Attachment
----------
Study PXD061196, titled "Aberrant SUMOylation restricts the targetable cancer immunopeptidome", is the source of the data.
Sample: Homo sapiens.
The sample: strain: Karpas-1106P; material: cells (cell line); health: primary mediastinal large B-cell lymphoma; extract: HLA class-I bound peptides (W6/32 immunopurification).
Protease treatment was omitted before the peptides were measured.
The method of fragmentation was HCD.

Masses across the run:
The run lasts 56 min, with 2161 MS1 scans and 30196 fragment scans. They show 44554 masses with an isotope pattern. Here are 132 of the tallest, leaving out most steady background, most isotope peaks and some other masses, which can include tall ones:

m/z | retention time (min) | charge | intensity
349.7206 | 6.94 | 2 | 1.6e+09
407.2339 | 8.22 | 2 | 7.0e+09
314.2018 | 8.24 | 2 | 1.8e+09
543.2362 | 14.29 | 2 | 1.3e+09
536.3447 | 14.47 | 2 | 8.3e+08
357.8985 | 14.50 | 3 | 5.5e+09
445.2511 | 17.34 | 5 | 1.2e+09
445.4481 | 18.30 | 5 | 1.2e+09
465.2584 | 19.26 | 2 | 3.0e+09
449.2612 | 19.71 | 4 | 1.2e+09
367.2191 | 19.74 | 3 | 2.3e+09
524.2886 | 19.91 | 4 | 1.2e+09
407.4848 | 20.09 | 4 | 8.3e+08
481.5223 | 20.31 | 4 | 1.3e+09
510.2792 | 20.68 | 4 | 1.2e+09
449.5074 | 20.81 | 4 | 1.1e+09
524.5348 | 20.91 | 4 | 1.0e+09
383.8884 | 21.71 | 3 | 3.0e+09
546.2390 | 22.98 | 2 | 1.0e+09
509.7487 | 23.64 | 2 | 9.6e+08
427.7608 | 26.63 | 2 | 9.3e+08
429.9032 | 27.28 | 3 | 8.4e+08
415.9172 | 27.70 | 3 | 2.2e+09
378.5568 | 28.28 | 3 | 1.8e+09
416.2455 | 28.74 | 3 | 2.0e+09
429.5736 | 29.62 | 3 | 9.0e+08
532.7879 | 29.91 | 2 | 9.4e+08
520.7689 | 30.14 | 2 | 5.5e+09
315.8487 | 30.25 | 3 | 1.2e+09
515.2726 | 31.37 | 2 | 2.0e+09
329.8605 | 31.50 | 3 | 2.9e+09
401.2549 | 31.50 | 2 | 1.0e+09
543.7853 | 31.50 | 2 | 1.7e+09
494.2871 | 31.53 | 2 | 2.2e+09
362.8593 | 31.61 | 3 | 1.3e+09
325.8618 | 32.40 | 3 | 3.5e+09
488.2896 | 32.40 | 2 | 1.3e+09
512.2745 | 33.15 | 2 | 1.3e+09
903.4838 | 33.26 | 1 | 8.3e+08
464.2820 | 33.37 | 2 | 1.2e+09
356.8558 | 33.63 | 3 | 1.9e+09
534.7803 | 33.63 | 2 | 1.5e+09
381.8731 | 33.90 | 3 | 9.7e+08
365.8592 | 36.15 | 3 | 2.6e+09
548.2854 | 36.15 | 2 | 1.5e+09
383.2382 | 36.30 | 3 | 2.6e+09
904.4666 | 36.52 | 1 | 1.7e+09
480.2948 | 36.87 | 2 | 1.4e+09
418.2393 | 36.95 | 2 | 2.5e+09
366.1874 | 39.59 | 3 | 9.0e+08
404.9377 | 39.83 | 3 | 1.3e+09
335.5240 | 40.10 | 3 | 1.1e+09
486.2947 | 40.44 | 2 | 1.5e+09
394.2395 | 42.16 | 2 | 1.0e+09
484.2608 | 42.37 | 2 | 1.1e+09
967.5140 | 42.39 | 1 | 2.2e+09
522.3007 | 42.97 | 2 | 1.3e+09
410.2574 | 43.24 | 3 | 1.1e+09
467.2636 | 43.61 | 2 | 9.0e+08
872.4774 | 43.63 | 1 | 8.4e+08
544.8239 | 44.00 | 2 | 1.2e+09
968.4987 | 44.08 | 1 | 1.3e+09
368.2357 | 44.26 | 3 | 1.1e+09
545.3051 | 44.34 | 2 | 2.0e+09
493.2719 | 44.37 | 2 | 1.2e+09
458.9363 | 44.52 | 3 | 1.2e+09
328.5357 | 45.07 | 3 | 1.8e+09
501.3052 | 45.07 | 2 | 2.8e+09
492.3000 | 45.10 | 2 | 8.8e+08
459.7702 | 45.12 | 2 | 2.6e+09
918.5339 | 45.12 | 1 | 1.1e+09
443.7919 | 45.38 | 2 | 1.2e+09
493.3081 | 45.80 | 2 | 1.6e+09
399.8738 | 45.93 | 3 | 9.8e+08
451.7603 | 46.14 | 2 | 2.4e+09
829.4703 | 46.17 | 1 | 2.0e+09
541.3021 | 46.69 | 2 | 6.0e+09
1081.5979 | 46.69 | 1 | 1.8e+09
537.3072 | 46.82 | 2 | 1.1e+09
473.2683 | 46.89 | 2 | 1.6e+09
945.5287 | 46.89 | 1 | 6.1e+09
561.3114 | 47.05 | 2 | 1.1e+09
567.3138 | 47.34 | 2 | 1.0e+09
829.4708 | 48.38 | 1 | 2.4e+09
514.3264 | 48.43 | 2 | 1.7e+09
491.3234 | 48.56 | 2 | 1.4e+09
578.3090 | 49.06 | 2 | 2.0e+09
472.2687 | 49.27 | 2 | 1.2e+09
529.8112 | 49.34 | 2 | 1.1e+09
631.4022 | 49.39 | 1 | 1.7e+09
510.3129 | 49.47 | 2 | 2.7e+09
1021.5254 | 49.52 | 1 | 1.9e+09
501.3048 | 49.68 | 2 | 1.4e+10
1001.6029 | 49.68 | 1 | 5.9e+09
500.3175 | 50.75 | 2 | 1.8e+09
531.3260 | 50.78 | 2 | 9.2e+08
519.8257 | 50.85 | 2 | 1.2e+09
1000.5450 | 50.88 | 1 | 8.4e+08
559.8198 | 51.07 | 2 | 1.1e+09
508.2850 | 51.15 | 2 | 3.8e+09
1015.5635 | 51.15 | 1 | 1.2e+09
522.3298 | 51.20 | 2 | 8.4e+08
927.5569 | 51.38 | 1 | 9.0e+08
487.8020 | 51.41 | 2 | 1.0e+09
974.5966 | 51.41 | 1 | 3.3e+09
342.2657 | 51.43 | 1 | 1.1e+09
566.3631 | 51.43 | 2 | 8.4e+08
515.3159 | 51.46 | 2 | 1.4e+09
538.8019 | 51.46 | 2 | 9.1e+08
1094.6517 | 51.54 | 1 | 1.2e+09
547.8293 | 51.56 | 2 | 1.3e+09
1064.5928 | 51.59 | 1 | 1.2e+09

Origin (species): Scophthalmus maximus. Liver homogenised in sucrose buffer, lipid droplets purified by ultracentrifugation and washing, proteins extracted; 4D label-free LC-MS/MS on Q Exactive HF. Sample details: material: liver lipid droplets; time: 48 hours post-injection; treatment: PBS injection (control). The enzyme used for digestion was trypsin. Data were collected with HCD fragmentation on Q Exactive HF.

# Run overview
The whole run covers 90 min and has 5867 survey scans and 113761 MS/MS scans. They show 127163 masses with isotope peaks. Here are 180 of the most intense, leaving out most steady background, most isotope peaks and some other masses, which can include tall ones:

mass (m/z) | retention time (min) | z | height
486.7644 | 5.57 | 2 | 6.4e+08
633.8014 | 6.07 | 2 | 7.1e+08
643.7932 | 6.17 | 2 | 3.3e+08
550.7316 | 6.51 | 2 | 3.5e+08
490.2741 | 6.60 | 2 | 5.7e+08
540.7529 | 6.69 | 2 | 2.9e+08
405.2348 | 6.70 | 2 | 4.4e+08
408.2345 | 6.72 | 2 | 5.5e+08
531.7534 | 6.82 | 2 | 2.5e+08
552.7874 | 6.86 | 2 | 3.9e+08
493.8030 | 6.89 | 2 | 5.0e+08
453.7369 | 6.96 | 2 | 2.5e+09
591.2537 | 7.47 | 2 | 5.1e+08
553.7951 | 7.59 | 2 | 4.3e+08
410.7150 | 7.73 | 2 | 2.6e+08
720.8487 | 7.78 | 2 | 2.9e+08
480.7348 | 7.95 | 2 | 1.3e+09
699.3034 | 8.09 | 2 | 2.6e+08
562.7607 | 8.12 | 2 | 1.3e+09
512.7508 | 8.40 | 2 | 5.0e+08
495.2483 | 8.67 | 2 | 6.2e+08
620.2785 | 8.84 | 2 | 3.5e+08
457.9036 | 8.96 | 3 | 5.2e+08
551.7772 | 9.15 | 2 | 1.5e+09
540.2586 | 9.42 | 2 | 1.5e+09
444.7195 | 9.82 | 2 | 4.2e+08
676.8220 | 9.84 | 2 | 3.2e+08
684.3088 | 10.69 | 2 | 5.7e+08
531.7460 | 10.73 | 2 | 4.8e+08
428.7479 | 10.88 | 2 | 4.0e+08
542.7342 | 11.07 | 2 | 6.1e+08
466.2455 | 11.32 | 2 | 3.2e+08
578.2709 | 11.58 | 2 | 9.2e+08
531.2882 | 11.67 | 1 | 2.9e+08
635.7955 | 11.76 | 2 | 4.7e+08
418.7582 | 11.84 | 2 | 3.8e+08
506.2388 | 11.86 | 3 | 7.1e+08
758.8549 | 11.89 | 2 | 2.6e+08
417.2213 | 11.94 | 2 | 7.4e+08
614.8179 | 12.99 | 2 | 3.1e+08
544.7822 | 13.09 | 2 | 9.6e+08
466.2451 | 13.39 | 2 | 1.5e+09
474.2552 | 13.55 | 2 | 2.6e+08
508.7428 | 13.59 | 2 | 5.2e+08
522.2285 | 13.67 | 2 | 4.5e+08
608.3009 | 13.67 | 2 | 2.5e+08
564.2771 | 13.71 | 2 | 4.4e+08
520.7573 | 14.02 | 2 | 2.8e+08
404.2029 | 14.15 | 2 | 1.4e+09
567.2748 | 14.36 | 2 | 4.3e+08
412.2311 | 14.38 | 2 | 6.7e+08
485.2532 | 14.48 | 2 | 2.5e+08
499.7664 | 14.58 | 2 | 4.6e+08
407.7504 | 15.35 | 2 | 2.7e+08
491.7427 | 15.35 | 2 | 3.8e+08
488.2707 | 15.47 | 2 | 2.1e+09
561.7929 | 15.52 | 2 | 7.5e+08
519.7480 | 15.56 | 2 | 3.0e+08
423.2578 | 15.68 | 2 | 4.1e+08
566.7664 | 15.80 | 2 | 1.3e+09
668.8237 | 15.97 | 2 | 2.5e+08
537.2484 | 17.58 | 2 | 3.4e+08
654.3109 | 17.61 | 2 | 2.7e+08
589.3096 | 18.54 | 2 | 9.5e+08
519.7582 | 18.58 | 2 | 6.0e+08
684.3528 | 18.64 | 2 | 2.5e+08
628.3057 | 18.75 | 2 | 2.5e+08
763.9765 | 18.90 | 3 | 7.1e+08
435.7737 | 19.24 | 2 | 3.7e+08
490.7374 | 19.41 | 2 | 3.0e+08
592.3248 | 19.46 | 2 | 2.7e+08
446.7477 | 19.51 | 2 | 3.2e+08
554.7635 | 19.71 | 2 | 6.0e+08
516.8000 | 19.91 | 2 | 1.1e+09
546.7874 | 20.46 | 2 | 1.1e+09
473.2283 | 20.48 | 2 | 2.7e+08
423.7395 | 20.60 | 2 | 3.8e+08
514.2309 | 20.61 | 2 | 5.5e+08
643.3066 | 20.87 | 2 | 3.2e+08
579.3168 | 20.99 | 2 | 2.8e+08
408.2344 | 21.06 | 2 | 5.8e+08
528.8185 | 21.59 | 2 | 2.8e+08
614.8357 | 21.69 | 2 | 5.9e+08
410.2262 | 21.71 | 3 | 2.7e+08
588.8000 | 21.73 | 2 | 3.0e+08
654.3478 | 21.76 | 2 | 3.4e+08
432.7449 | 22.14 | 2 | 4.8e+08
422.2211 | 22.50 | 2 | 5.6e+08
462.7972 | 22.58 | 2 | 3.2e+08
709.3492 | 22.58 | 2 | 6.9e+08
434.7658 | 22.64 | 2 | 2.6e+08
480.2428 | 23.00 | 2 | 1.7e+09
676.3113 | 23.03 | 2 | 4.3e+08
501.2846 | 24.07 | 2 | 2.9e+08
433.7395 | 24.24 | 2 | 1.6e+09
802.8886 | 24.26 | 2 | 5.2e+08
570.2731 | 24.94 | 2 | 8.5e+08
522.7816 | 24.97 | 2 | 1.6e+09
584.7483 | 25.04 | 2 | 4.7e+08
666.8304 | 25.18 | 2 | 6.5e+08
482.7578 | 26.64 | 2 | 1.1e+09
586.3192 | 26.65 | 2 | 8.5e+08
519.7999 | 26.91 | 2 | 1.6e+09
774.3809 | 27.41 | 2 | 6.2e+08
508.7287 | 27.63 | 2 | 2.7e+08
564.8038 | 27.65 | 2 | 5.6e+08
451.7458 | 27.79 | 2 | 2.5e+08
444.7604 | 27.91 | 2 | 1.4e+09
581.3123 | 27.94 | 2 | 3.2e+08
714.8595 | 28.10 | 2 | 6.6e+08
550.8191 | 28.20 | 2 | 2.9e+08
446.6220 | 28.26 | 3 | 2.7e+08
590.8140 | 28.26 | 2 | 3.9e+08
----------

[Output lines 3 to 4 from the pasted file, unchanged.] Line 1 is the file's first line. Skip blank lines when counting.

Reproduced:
The sample: strain: Karpas-1106P; material: cells (cell line); health: primary mediastinal large B-cell lymphoma; extract: HLA class-I bound peptides (W6/32 immunopurification).
Protease treatment was omitted before the peptides were measured.